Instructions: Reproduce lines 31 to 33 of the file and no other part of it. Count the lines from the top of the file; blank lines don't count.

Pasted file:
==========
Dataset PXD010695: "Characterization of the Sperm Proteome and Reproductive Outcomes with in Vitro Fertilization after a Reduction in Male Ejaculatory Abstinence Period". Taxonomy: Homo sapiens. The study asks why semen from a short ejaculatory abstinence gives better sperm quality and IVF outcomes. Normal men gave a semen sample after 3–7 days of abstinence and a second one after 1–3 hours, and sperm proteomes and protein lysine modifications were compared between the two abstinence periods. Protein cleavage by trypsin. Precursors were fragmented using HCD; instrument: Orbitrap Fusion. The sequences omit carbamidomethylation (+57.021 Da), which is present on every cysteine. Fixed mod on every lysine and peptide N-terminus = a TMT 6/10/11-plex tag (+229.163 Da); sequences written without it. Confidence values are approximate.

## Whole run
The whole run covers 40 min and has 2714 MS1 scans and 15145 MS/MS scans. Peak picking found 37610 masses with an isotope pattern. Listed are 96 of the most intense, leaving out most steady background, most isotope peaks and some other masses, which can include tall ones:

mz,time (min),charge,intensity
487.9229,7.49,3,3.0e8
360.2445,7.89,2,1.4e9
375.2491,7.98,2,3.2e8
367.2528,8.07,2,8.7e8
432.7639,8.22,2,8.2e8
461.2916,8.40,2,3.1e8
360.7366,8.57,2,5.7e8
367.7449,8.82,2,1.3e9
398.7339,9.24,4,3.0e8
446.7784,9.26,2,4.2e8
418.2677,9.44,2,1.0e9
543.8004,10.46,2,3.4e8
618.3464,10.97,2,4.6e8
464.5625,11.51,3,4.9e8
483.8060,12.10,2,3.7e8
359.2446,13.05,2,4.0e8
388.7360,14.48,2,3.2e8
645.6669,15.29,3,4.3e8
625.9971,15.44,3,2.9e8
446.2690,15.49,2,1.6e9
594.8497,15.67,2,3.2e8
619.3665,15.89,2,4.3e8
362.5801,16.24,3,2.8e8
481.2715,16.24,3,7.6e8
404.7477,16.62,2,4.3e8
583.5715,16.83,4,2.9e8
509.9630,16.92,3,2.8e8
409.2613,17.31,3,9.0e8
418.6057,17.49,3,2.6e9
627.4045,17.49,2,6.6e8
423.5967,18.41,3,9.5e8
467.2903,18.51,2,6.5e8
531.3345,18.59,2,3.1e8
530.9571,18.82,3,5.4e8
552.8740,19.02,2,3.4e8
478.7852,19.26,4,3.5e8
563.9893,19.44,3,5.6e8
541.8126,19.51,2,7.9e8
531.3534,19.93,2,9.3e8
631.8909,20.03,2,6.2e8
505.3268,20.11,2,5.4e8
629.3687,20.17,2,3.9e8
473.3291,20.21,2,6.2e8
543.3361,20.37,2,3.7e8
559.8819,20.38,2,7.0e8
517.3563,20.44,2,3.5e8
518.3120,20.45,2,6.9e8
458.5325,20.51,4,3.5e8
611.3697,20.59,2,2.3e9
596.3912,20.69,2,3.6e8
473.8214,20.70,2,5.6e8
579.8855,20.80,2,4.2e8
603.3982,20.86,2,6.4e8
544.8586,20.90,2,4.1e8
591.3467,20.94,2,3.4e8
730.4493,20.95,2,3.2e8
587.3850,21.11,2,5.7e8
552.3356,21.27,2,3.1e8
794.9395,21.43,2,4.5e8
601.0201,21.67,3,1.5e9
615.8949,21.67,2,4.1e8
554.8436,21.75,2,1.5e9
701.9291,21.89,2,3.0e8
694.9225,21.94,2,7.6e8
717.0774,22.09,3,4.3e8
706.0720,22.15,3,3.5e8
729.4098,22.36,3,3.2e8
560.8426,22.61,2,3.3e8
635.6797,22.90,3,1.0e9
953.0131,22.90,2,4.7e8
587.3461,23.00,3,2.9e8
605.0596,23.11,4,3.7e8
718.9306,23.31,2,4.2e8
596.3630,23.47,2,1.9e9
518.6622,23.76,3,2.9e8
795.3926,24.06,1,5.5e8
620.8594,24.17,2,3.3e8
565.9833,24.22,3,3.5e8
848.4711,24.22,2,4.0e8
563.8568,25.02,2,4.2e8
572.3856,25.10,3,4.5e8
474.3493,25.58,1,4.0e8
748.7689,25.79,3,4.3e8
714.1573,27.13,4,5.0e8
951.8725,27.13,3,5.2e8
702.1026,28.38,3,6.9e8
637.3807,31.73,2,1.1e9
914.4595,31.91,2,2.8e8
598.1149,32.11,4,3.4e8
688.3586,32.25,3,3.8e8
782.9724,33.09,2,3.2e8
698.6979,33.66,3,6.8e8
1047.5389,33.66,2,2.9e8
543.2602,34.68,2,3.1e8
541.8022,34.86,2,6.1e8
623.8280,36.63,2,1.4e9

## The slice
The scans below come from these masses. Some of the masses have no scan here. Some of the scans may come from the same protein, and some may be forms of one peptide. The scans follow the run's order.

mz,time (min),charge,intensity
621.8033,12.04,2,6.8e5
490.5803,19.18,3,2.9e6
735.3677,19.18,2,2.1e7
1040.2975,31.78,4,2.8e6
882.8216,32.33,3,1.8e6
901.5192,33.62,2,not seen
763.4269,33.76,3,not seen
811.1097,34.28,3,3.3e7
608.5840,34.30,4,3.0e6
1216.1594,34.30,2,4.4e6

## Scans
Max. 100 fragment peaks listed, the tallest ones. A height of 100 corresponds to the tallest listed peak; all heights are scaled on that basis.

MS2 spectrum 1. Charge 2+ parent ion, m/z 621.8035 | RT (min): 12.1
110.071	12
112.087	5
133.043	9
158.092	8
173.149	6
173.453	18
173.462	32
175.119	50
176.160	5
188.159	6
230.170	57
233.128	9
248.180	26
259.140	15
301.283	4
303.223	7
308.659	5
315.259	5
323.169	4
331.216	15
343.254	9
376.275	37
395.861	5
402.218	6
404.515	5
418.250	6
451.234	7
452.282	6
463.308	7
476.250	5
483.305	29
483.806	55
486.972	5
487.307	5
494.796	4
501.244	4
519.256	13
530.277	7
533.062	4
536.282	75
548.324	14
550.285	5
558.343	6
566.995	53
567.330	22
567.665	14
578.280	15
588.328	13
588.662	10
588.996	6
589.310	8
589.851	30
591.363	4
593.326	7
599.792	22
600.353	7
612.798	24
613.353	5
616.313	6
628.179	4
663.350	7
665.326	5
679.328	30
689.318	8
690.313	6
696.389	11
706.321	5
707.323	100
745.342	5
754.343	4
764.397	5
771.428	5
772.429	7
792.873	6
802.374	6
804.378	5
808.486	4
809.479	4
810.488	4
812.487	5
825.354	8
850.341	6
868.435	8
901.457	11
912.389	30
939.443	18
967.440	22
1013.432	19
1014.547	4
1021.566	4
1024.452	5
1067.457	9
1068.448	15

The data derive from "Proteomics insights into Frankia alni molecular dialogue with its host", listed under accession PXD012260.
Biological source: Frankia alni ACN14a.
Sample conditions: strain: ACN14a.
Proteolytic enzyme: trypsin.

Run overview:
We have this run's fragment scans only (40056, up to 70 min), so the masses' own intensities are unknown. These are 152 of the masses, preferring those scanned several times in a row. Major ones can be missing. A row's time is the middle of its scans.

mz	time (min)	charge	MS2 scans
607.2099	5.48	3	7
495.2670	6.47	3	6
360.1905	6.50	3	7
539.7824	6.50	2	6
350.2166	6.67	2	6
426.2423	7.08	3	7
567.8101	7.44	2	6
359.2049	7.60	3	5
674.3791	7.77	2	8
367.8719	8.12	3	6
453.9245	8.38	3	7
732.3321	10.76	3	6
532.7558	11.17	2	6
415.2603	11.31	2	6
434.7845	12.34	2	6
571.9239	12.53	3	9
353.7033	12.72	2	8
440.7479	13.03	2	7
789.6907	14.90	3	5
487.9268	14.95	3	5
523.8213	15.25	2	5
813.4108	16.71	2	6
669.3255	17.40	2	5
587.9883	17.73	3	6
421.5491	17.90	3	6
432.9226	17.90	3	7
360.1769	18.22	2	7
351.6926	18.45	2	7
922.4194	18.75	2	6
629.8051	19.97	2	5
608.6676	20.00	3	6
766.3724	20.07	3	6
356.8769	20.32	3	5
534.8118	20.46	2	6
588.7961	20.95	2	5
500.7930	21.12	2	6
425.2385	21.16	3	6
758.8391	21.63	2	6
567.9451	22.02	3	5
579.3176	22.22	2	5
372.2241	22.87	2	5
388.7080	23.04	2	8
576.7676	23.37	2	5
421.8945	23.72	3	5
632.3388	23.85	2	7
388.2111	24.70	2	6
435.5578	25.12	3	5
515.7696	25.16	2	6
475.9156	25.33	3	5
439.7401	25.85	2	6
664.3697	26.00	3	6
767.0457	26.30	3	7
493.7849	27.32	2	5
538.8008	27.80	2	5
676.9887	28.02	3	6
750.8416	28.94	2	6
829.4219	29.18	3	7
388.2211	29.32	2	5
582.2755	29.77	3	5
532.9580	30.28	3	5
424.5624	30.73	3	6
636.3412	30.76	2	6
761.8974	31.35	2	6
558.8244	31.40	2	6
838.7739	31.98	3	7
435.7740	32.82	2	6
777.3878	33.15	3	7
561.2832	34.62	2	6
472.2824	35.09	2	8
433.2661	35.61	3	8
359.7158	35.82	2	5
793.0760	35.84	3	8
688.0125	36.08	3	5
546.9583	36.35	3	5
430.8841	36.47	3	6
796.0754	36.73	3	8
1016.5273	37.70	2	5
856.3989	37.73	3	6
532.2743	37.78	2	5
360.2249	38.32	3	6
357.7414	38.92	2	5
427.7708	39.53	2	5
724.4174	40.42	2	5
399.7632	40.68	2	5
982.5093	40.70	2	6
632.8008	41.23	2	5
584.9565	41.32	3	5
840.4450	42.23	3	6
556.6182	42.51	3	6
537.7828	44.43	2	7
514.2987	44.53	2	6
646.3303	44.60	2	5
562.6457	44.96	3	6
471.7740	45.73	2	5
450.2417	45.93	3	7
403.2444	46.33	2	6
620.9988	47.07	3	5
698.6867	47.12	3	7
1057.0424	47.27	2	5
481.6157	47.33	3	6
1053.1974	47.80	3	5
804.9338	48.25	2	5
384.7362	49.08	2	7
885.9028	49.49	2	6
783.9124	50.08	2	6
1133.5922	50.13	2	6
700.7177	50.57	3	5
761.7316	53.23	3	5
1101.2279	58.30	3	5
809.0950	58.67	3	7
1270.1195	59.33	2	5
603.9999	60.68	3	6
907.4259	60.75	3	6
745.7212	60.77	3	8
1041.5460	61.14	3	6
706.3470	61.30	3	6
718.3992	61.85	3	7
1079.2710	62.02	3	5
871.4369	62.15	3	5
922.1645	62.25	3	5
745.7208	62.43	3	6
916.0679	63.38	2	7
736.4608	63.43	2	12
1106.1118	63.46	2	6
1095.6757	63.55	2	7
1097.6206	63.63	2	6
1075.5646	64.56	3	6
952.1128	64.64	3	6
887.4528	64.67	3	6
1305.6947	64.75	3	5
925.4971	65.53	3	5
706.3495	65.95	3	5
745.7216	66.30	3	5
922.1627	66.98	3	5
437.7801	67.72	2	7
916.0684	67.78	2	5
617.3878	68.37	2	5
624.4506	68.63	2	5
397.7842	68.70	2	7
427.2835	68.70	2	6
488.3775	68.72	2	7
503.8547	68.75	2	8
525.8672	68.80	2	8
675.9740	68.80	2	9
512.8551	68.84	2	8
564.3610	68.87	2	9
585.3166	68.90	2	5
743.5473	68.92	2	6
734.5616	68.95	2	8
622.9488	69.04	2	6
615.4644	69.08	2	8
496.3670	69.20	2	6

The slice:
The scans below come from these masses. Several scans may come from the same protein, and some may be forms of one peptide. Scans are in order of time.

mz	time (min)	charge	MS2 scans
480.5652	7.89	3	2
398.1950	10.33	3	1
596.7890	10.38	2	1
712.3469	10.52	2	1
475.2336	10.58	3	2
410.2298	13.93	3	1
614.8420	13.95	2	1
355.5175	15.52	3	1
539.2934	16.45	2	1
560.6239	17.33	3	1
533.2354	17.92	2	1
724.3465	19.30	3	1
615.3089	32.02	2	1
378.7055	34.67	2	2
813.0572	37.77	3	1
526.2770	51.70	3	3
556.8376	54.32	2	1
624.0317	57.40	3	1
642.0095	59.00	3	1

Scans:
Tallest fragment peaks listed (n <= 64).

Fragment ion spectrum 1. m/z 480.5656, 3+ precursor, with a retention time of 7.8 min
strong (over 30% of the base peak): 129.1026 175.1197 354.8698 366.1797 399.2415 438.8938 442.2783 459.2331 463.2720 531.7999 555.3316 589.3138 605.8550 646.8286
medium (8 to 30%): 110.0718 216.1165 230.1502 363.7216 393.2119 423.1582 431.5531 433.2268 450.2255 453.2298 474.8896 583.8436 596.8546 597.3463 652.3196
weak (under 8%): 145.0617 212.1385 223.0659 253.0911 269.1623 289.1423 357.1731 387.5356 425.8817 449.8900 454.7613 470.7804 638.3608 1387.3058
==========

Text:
509.9630,16.92,3,2.8e8
409.2613,17.31,3,9.0e8
418.6057,17.49,3,2.6e9